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Tom Colicchio on ‘Top Chef,’ food reform, & nixing tipping

Larry King NowJul 06 '16

‘Top Chef’ head judge Tom Colicchio gets candid about initially turning down the hit reality show, his work to reform agriculture policy in the United States, and why he wants to abolish tipping in his restaurants. Plus, the six-time James Beard winner on the chef he’d trade places with, and his favorite food cities in America.


*Posted Online on Ora.TV on July 6th 2016:

“I was a short order cook and the guy who was running it hired me to scoop ice cream and work the cash register, and within a week I was cooking. Still to this day the best job I ever had.” — Tom Colicchio on his start in cooking.

“Opening. Opening a restaurant, you know that you are going to be visited by any number of food critics and you can't make a mistake.” — Tom Colicchio on the hardest thing a chef can do.

“It works because I think we have a combination of, you know, people who like reality TV, there's something for them, and people who are real foodies, really care about food, and care about food on a much higher level than some of these other shows. I think they come to see, you know, how people can cook.” — Tom Colicchio on the success of Top Chef.

“I think it has a lot to do with society in general and what women have to do to have a successful career. Especially, you know, a career that mostly happens at night, and a lot of young women drop out at a certain point and I think if we had a better child care system in this country and we had other ways to support women... I think there’d be more women chefs.” — Tom Colicchio on why professional cooking is a male dominated industry.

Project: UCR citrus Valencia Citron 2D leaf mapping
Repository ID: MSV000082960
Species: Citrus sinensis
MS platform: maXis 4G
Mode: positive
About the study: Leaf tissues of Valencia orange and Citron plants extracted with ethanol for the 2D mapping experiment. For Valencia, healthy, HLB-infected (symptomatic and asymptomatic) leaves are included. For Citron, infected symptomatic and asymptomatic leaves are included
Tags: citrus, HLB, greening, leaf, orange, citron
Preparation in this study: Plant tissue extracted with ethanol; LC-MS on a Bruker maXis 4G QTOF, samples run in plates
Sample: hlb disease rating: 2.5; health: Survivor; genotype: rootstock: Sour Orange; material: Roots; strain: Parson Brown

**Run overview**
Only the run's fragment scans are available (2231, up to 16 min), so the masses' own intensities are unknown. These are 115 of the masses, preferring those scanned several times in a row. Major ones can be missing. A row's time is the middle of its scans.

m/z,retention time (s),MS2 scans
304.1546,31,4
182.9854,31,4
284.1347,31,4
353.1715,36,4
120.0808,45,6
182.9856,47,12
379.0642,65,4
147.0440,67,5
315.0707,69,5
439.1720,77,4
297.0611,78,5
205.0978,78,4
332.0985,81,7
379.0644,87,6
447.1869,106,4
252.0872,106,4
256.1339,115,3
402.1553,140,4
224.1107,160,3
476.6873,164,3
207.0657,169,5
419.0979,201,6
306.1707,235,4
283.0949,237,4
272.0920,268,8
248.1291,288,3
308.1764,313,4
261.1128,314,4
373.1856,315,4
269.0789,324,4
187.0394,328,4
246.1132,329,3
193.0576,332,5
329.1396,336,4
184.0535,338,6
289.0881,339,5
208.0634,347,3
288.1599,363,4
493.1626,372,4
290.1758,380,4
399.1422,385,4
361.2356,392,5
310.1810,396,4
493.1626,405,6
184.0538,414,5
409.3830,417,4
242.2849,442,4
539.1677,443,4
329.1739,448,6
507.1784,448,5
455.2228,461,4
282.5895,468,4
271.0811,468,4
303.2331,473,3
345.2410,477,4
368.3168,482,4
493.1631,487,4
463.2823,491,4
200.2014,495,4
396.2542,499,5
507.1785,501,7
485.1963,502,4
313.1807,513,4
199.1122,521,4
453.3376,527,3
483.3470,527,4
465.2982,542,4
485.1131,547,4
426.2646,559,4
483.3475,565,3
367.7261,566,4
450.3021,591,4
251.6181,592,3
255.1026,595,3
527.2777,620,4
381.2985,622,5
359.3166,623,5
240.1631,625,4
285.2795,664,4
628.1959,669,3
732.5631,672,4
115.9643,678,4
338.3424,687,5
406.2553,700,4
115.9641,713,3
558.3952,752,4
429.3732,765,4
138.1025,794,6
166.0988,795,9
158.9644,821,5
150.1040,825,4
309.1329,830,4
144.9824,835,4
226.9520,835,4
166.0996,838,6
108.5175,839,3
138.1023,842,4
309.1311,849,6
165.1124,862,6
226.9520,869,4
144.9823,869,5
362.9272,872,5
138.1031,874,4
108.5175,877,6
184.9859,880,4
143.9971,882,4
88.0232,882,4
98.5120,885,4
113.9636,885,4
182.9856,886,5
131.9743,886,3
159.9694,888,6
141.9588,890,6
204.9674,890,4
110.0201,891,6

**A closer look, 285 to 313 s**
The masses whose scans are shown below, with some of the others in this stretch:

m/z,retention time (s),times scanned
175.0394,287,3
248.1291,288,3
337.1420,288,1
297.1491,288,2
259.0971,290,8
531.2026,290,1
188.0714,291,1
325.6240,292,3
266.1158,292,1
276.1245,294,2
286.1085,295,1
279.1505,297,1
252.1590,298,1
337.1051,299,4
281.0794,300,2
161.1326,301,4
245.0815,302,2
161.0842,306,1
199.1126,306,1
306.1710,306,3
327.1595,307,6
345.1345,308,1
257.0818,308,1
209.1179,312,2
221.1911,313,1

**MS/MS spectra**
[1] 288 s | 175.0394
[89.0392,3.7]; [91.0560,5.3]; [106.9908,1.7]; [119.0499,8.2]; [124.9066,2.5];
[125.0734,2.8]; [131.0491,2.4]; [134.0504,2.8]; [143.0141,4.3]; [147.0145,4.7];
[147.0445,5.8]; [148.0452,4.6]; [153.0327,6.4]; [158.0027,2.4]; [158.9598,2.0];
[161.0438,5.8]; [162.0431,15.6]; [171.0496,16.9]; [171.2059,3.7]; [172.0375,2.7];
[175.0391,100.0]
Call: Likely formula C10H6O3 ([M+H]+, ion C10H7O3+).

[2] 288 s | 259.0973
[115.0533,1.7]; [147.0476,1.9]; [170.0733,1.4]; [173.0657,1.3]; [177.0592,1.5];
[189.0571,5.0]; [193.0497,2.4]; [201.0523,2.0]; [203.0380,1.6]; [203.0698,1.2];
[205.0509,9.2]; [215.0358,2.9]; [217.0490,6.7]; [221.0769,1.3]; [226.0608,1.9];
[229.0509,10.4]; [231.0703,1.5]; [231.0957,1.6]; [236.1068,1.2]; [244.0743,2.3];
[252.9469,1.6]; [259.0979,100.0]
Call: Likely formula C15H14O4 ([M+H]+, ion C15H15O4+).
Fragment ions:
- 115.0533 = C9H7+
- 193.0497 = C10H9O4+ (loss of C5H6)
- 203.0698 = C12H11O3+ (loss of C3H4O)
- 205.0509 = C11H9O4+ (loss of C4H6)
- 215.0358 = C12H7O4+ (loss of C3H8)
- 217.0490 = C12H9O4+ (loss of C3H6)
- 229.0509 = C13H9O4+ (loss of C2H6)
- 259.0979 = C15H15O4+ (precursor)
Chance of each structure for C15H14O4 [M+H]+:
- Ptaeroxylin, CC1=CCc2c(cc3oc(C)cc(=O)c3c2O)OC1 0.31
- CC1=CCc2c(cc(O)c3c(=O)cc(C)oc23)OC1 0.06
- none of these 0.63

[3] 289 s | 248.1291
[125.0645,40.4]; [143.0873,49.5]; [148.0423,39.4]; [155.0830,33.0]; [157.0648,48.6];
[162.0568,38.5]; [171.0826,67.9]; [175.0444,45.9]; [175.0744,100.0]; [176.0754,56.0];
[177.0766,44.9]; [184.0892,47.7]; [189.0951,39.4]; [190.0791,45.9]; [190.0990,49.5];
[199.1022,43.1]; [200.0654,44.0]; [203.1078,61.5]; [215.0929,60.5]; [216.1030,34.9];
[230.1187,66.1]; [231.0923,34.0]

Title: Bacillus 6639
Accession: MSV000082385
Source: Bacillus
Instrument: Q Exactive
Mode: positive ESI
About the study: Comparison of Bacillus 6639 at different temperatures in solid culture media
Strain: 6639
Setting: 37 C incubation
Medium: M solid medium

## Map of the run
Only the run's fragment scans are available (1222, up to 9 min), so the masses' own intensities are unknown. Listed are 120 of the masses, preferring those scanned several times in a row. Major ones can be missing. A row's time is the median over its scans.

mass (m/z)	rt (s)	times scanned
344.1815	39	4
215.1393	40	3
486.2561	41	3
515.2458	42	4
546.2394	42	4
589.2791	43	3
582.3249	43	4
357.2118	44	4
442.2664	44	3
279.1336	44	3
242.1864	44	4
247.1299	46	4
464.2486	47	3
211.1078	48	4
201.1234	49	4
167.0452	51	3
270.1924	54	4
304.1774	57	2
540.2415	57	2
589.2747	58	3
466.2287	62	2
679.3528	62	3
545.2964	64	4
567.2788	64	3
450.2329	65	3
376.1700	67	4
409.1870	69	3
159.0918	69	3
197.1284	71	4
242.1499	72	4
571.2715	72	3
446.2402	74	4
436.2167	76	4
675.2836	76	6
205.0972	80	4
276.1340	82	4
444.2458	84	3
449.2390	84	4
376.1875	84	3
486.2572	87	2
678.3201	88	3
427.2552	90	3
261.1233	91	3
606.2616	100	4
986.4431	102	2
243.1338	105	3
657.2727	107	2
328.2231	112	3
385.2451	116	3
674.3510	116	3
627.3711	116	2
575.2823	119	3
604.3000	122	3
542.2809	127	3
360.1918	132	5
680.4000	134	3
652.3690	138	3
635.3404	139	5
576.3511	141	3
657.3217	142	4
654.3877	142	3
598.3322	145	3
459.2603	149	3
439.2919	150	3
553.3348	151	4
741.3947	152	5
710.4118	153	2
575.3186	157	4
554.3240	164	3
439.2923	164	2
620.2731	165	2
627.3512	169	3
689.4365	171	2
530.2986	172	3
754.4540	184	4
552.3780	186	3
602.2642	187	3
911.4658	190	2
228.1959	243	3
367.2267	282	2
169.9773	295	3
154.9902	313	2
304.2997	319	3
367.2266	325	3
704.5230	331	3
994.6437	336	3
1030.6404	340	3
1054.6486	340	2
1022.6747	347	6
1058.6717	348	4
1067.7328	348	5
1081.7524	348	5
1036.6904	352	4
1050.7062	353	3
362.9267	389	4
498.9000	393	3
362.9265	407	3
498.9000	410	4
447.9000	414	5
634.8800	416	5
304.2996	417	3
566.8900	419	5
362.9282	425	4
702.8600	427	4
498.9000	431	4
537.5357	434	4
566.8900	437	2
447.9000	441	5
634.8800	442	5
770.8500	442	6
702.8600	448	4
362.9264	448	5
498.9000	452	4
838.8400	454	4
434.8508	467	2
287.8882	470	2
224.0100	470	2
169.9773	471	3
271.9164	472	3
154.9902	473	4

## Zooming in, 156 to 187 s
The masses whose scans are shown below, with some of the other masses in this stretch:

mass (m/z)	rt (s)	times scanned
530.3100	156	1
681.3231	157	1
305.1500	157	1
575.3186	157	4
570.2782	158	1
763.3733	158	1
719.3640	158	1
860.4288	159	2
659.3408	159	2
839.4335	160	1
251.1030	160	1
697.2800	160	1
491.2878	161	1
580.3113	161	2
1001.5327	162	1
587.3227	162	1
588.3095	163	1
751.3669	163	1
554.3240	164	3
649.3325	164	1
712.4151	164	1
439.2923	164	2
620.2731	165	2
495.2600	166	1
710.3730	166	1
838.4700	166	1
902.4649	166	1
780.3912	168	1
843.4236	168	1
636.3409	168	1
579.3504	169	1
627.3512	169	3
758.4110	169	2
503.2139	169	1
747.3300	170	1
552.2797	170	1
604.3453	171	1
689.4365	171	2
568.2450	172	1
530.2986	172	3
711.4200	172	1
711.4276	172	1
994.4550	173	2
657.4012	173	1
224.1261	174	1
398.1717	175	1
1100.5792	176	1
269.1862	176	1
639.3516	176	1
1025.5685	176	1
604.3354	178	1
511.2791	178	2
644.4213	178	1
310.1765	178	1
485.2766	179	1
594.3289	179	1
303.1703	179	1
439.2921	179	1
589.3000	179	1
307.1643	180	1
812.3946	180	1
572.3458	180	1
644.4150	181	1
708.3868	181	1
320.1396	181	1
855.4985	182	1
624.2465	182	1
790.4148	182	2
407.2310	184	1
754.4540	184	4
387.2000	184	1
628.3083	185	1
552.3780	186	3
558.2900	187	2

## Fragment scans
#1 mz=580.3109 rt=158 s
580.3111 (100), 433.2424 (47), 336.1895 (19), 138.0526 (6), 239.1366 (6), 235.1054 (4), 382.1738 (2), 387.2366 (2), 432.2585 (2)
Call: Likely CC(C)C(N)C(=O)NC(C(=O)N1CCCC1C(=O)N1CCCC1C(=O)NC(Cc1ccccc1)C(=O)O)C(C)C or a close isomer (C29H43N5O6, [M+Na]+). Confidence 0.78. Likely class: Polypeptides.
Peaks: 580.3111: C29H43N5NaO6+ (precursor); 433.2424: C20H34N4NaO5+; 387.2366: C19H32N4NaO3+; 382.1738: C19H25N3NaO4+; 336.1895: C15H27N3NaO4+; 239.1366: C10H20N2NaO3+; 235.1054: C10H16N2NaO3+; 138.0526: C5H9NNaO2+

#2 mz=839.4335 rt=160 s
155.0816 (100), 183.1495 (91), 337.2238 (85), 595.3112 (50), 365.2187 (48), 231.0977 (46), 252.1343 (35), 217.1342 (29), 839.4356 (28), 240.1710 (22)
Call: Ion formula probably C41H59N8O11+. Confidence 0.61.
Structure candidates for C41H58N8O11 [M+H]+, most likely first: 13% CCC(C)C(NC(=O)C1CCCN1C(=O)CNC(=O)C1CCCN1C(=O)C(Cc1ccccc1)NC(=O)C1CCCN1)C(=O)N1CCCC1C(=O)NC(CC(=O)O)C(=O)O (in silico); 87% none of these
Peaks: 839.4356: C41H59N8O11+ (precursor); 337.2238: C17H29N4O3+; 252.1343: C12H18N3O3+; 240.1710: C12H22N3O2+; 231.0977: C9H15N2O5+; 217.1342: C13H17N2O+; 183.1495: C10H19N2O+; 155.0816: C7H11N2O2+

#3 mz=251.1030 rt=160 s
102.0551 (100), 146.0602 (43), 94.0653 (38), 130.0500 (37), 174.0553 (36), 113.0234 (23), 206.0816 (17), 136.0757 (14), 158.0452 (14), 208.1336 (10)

When you think about if you go to see piece of classical music, you're going to see a symphony, usually the person who wrote the music is long gone, there are some contemporary composers, but who gets top billing? The conductor. And you don't expect that conductor to jump in a pit, start playing, and they probably can, but it'd be pure chaos. And so that's what a chef does in the kitchen, the chef is there to write the music, we write the menus, they're our dishes, our way of producing that food” — Tom Colicchio on the role of the chef.

“I think for this restaurant, what I want to do is go back… So, you know, my food has changed from having more French influence over the years, to having more Italian influence and so I want to go back to maybe...I'm not calling it a French restaurant, but I want to have more influence of butter, less olive oil.” — Tom Colicchio on his new restaurant, Fowler and Wells.

“We choose to subsidize corn, wheat, soy, cotton, and all the commodity crops that go into creating highly processed foods, and so it's very easy to demonize someone for feeding their kids, you know, soda and chips and stuff like that. That's cheap… And so if we can make nutritious food inexpensive, I think more people will turn to nutritious foods. And so, we have to have a policy that will support healthy foods, make healthy foods more affordable, more accessible.” — Tom Colicchio the flaws America’s food production.

“We have a lot of calories in this country which will lead to obesity, people will overeat. But those calories are cheap, nutritious calories are expensive.” — Tom Colicchio on why America has an issue with obesity.

“I just don't see why, professionals, waiters who are working in in great restaurants, why they want to be subject to someone's whim it comes to paying.” — Tom Colicchio on getting rid of tipping.

“There's restaurant called MIMI's and the chef, I believe her name is Liz Johnson, she's 25 years old, and for me to go back and be a 25 year old chef, knowing what I know now would be pretty cool.” — Tom Colicchio on which chef he would like to switch places with.

“The word chef doesn't mean that you have some magical powers, that you can cook better food than somebody else, it simply means boss, that's all it means.” — Tom Colicchio on what his title really means.

“Craft, because the style of cooking that we're doing in that restaurant is very simple cooking, it was really about the product, and so to me it was more about the craftsmanship of cooking, less the artistry of cooking.” — Tom Colicchio on why he named his restaurant “Craft”.

“I think it's become a little fetishized. You know, I always say that we do in a restaurant, nobody dies on the operating table, it's just food. Let's take it easy,let's go enjoy ourselves.” —Tom Colicchio on foodie culture.